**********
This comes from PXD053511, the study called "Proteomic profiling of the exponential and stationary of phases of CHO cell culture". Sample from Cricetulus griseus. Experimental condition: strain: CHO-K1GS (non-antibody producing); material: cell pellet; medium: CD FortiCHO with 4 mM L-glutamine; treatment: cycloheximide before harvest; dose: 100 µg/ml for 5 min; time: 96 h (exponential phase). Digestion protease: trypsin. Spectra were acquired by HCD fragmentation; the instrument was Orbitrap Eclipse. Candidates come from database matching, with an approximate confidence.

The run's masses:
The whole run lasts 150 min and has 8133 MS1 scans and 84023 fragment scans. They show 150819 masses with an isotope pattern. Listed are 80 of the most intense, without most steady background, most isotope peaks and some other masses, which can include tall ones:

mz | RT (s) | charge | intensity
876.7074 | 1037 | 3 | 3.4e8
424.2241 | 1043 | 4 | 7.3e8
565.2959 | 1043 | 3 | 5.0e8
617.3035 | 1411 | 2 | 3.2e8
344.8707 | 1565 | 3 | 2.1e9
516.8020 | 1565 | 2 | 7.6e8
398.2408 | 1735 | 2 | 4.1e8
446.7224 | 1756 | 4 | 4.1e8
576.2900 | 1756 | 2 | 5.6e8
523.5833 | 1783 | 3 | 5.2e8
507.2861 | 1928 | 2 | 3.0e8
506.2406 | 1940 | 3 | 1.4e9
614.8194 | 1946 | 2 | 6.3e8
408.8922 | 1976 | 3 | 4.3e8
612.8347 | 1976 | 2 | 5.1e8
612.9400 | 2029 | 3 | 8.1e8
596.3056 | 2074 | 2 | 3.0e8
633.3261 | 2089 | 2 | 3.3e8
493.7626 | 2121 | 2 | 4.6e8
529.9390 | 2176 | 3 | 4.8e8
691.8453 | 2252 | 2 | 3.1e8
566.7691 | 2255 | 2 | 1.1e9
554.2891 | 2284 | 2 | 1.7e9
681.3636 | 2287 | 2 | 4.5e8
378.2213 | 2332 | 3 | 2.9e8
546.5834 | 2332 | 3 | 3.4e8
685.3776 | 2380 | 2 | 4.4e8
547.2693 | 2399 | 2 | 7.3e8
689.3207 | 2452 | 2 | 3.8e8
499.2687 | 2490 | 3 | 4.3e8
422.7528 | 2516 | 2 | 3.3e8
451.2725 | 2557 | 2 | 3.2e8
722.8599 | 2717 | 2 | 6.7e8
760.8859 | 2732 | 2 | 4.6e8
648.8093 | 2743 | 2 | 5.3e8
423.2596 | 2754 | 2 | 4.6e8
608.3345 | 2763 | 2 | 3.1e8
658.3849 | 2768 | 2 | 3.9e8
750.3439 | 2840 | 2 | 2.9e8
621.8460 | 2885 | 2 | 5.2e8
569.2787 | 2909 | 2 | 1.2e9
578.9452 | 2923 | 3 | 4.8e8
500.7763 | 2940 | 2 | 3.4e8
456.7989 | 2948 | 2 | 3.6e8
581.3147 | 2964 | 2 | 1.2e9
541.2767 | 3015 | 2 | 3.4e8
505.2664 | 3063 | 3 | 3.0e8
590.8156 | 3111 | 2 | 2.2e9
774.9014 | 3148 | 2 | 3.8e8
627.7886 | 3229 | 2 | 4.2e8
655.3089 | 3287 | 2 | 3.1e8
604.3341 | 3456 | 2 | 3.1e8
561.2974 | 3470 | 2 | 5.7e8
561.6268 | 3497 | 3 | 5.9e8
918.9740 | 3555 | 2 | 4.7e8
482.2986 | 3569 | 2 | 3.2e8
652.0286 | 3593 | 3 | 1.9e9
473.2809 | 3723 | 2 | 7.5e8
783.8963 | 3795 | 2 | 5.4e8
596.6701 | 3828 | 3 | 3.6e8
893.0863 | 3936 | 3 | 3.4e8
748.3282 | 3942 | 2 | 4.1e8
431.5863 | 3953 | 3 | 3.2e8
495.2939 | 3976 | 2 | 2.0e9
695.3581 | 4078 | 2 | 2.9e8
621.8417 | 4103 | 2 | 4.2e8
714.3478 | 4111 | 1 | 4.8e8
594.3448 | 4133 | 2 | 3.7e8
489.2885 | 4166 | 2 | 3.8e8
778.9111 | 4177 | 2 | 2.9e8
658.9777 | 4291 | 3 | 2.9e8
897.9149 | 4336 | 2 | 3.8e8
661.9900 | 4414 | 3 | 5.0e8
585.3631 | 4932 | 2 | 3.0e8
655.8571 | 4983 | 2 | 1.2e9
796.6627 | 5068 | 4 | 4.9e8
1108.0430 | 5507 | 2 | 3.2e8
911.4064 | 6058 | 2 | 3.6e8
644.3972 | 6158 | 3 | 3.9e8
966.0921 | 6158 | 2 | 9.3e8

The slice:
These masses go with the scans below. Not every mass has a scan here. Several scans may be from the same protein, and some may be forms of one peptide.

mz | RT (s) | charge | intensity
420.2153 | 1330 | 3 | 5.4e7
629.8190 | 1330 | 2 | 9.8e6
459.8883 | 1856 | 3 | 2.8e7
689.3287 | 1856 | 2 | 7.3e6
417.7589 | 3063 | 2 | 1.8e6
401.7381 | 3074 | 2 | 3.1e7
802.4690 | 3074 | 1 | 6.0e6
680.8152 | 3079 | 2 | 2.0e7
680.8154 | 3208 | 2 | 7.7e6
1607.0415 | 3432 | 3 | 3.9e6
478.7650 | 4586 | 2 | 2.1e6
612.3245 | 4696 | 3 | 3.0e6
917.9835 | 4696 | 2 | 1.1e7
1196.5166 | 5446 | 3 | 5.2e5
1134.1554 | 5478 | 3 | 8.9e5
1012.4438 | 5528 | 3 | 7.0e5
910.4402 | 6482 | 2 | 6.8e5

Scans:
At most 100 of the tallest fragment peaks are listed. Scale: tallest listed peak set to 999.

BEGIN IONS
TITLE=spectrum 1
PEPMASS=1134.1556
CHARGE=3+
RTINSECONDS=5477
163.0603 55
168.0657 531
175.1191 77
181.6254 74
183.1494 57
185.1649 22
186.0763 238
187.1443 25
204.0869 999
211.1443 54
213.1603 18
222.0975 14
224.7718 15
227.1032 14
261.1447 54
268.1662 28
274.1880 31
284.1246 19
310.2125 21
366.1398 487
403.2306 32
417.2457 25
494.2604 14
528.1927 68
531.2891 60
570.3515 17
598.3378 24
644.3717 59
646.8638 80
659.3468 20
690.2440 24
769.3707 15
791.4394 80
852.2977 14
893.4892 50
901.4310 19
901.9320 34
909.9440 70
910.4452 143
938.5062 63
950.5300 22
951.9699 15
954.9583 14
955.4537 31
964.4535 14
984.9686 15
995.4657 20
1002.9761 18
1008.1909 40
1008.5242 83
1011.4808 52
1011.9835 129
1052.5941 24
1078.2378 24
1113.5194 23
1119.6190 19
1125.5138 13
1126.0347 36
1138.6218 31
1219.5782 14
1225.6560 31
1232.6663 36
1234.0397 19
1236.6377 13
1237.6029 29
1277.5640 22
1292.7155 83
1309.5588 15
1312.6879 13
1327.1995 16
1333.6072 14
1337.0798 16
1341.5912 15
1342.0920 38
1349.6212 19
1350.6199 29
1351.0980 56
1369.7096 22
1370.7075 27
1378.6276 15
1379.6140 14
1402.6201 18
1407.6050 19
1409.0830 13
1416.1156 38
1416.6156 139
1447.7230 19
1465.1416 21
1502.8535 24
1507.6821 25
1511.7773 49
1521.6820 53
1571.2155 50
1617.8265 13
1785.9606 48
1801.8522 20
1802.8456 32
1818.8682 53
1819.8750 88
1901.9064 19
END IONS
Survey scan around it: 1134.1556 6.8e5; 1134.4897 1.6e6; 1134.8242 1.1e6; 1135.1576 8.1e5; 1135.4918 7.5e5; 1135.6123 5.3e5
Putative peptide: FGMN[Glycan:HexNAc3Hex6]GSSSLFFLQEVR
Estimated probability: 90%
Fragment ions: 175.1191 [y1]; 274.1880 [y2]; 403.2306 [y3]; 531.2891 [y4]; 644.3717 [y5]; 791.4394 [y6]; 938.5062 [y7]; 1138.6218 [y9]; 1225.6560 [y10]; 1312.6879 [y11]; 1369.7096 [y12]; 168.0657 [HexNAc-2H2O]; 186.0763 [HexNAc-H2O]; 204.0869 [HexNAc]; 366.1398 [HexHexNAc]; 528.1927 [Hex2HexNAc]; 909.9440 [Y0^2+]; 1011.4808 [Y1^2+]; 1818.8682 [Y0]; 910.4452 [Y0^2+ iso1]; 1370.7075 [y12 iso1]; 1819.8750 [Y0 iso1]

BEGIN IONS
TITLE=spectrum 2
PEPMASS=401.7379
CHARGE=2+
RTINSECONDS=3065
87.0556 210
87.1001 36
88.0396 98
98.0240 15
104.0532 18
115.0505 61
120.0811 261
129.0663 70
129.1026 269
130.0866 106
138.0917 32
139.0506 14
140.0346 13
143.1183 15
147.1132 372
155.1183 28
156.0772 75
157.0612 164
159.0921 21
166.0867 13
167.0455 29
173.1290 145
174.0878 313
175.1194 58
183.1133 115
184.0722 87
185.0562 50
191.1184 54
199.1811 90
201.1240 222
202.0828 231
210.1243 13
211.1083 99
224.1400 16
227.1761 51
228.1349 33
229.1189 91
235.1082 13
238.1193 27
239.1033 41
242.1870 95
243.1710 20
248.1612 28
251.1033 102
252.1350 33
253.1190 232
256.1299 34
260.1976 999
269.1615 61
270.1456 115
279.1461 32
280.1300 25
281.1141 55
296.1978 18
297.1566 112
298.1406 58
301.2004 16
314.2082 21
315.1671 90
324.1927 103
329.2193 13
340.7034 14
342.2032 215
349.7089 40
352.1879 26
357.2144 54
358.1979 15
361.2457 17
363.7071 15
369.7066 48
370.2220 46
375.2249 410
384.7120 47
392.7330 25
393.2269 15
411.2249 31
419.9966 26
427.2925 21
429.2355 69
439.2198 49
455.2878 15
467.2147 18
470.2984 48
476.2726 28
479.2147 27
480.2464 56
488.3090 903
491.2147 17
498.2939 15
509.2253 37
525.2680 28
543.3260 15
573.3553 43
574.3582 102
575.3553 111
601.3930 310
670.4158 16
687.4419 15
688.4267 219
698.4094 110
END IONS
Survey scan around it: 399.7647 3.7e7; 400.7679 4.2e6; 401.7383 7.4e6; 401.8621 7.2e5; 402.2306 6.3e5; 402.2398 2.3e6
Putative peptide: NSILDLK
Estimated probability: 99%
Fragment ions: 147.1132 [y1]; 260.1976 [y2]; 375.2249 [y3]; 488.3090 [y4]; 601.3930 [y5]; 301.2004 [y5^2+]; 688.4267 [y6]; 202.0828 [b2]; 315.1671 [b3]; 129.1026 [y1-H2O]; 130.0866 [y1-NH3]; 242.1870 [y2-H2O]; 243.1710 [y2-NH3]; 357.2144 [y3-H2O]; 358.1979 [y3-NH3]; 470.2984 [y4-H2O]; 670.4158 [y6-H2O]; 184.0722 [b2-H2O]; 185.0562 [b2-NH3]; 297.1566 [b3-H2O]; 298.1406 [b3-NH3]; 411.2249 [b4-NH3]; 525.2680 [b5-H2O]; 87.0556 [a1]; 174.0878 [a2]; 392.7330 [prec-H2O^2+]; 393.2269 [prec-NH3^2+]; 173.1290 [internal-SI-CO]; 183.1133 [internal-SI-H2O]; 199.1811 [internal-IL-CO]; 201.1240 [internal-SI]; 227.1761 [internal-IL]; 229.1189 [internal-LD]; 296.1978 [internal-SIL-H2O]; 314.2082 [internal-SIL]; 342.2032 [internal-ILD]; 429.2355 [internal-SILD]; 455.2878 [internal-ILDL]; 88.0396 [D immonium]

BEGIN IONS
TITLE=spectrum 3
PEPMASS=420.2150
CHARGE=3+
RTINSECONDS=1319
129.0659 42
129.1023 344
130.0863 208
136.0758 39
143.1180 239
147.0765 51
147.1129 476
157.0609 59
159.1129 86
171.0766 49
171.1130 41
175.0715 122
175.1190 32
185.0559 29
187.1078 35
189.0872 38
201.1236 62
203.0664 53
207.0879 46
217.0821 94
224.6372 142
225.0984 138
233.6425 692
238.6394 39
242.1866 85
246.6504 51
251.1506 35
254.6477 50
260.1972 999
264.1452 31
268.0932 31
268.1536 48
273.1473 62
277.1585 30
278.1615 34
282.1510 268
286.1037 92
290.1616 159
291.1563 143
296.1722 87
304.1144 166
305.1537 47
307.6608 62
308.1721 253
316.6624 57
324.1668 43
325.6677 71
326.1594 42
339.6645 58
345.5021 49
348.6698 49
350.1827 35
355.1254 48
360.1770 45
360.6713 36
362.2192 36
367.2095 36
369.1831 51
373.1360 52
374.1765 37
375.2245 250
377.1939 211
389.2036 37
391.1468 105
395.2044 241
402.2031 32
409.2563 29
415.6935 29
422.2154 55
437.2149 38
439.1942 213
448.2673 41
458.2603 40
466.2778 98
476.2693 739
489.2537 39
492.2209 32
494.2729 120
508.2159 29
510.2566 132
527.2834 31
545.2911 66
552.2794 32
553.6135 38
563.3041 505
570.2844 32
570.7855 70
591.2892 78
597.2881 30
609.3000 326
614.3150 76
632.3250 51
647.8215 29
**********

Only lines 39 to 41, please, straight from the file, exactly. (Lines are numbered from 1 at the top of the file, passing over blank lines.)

648.8093 | 2743 | 2 | 5.3e8
423.2596 | 2754 | 2 | 4.6e8
608.3345 | 2763 | 2 | 3.1e8